Ask the Roaster
I guess you could say my childhood was a tad unusual. As the child of two artisan roasters, I grew up surrounded by coffee sacks and beans. My parents were at the forefront of the Second Wave in artisan coffee when they started roasting in the late eighties.
I was adamant “not to do the coffee thing” and instead became a graphic designer. But, while working in London, I became inspired by the work of roasters like Monmouth and Square Mile and the emerging Third Wave coffee scene. My parents sold their business and I was getting sick of London, so I moved back to Devon with my wife Caroline, bought a small roasting machine and set up an artisan roastery based on the Third Wave coffee principles. Roastworks Coffee Co. was born.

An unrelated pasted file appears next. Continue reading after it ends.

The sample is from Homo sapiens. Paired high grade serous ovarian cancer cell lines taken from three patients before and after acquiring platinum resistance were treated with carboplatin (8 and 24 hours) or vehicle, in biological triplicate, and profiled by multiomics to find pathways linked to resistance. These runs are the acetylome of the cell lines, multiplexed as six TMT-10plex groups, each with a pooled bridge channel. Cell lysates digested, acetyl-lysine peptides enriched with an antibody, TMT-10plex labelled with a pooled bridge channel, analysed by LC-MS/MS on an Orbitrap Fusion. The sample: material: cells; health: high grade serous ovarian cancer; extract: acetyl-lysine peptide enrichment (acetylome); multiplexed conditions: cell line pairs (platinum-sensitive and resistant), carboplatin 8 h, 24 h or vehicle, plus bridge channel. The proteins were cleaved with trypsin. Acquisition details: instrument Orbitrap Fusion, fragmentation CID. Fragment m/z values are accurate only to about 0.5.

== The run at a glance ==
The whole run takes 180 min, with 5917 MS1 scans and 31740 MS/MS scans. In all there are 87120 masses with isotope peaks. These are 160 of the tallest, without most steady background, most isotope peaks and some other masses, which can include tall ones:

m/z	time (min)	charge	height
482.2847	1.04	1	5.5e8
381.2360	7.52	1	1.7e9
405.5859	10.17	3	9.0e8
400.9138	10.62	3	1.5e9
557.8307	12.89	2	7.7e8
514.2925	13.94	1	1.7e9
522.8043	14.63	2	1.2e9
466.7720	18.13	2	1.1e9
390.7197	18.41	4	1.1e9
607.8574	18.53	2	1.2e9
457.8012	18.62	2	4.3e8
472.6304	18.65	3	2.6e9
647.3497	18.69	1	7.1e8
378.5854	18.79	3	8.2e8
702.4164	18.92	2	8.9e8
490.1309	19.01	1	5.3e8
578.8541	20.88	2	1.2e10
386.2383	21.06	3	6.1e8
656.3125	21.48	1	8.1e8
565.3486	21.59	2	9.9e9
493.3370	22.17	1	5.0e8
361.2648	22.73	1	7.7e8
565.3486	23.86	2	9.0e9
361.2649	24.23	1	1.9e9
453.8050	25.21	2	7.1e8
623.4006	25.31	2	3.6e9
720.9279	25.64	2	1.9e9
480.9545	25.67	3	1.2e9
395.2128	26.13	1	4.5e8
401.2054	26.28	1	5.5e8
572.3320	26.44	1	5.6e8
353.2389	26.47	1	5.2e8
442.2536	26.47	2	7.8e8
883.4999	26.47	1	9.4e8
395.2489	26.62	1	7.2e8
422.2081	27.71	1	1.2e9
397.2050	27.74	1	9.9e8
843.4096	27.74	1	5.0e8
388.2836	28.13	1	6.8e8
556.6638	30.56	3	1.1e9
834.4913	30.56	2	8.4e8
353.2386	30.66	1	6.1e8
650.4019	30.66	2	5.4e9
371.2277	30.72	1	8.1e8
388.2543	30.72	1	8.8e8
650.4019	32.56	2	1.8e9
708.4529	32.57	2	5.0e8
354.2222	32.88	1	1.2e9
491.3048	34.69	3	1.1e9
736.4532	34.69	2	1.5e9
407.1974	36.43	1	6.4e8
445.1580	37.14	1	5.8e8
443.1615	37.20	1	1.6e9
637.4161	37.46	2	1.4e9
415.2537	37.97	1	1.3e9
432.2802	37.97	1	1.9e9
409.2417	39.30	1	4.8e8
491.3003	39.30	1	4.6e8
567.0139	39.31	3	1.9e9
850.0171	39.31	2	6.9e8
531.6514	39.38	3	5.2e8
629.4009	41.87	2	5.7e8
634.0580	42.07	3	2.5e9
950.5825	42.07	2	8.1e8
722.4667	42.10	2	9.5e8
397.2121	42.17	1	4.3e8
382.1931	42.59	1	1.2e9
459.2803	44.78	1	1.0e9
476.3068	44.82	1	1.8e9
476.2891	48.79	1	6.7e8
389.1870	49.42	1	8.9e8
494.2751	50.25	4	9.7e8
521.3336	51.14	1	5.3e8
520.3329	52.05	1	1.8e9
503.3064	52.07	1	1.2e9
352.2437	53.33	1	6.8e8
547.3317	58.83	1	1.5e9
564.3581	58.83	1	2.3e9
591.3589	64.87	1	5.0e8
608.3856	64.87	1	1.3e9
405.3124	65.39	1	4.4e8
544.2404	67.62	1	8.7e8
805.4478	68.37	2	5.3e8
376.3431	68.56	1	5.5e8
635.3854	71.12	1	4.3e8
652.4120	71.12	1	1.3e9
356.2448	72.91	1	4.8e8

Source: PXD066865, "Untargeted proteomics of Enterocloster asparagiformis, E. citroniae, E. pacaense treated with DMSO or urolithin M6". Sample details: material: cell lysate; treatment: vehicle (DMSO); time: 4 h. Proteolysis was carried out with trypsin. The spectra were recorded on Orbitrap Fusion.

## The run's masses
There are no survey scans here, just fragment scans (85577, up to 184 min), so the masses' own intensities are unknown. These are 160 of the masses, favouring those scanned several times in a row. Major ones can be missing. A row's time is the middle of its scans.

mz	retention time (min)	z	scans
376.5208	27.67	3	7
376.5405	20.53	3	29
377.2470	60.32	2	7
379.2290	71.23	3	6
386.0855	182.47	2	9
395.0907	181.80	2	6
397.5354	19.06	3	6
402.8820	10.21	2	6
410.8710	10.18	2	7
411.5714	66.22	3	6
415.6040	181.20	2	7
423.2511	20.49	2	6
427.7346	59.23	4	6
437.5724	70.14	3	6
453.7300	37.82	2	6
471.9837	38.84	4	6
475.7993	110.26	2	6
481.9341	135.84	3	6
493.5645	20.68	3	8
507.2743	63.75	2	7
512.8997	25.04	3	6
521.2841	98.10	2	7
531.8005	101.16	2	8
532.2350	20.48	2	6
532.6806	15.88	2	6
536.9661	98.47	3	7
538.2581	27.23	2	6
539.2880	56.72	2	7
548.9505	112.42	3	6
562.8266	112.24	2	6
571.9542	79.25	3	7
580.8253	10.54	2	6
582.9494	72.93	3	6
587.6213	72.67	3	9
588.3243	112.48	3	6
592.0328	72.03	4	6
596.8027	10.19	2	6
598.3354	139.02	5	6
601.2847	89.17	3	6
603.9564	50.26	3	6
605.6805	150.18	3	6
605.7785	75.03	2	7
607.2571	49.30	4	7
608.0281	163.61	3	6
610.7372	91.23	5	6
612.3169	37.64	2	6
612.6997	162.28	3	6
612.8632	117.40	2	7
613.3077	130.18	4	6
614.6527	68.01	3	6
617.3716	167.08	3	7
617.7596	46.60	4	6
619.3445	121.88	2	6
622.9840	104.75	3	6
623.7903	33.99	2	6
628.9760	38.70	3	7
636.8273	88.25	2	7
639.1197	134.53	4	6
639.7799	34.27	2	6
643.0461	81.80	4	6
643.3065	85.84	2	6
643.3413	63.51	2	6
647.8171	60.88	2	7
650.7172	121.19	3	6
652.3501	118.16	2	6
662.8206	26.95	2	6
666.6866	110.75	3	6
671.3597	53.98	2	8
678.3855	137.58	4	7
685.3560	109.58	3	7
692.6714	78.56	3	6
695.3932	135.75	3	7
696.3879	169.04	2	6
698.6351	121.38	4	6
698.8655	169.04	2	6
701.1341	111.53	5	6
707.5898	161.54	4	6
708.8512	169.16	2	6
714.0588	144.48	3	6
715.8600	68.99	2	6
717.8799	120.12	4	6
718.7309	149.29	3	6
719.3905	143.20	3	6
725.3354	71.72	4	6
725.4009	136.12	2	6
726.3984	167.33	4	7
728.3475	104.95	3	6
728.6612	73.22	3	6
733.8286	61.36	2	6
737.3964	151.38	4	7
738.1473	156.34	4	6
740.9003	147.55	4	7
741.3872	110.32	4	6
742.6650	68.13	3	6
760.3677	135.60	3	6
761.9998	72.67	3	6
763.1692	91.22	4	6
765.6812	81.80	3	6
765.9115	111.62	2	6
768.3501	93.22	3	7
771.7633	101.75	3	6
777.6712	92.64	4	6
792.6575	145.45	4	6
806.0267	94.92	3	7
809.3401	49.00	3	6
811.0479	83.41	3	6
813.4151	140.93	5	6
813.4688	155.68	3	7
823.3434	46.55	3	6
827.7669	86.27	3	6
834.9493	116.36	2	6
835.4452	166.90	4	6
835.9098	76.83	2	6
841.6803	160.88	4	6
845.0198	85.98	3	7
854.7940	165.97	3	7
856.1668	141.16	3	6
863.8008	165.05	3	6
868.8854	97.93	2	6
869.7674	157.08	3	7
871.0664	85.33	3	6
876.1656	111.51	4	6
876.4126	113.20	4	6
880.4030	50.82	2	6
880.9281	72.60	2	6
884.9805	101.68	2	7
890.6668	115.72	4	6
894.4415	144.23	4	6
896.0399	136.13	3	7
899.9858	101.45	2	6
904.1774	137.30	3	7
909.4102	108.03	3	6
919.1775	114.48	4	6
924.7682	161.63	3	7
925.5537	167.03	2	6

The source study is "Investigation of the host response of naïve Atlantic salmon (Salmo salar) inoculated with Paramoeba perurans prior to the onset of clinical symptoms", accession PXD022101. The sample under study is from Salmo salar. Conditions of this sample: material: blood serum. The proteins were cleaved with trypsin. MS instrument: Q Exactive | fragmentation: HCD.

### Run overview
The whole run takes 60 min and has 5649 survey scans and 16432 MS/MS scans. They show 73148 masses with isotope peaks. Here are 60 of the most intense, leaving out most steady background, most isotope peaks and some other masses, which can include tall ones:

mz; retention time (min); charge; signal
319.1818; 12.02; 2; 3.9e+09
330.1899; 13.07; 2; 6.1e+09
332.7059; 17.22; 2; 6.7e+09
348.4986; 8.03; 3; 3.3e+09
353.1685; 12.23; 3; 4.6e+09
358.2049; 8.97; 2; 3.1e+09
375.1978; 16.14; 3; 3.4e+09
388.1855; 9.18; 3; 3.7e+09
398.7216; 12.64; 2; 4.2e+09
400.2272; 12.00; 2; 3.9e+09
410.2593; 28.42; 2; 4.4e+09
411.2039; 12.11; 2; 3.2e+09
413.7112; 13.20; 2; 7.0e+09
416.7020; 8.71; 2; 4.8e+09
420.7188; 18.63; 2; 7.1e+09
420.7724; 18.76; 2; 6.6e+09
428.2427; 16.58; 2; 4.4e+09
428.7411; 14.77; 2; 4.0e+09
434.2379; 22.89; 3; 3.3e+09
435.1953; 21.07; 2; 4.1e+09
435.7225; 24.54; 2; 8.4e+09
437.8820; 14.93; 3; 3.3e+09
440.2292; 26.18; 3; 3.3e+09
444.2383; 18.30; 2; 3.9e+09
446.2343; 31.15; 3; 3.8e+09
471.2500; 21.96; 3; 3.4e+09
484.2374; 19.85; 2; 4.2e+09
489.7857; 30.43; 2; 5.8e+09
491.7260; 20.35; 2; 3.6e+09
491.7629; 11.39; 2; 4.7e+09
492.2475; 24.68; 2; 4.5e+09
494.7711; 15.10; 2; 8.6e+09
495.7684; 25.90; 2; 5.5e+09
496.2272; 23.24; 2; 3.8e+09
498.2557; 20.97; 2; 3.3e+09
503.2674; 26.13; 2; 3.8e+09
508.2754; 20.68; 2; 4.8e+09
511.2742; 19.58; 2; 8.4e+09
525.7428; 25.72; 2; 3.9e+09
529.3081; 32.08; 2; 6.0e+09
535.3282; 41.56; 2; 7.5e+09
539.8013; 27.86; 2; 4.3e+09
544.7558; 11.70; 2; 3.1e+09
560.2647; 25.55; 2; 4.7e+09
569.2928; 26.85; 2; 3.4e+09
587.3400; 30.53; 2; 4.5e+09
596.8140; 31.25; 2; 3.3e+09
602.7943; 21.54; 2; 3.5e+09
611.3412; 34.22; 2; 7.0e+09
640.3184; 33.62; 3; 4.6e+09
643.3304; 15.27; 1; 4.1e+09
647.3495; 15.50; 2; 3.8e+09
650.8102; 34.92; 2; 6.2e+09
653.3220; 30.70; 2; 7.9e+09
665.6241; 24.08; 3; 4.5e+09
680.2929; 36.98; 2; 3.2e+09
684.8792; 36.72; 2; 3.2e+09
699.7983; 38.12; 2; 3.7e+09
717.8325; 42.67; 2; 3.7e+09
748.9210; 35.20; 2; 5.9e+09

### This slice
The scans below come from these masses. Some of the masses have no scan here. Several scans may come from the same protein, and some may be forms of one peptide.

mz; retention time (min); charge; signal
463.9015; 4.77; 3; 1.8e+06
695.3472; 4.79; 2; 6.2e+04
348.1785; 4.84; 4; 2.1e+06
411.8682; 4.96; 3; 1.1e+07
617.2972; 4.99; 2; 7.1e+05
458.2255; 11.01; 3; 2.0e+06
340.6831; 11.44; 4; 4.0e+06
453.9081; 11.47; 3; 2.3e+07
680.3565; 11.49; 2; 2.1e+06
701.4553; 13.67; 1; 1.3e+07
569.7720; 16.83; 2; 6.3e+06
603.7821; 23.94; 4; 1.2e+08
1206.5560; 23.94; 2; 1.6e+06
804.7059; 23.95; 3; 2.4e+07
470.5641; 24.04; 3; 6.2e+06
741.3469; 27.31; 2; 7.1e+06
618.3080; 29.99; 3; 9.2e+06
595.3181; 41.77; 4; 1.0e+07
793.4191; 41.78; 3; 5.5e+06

We are now very proud of our roasting machines - A Probat and a Barth Menado. They are the heart and soul of our roastery and influence the taste of our coffee, us as people, and even our branding. We are proud to use vintage, cast-iron, German-built machines and we adopt an industrious DIY attitude to keeping these machines running.
Our pride and joy - the 1958, 60kg Barth Menado is equal parts beautiful and terrifying and was designed by an engineer who had a dream of building the ultimate roasting machine. It’s totally over the top. There are six bolts where four would be plenty, the fans are massive, the drum design is totally unique, and then there is the weight. There’s enough cast iron in this thing to make Brunel blush.
We love this machine and it’s one of the reasons our coffees taste so delicious. Modern roasters have their place but comparing this machine to a modern roaster is like comparing an Aga to a brand-new Neff oven. They’ll both cook your casserole, but they’ll do it in different ways. It’s all about thermal mass. Once the Barth gets hot there is so much retained energy in the cast iron it allows us to achieve a more developed roast profile. This creates a sweeter and more balance cup profile.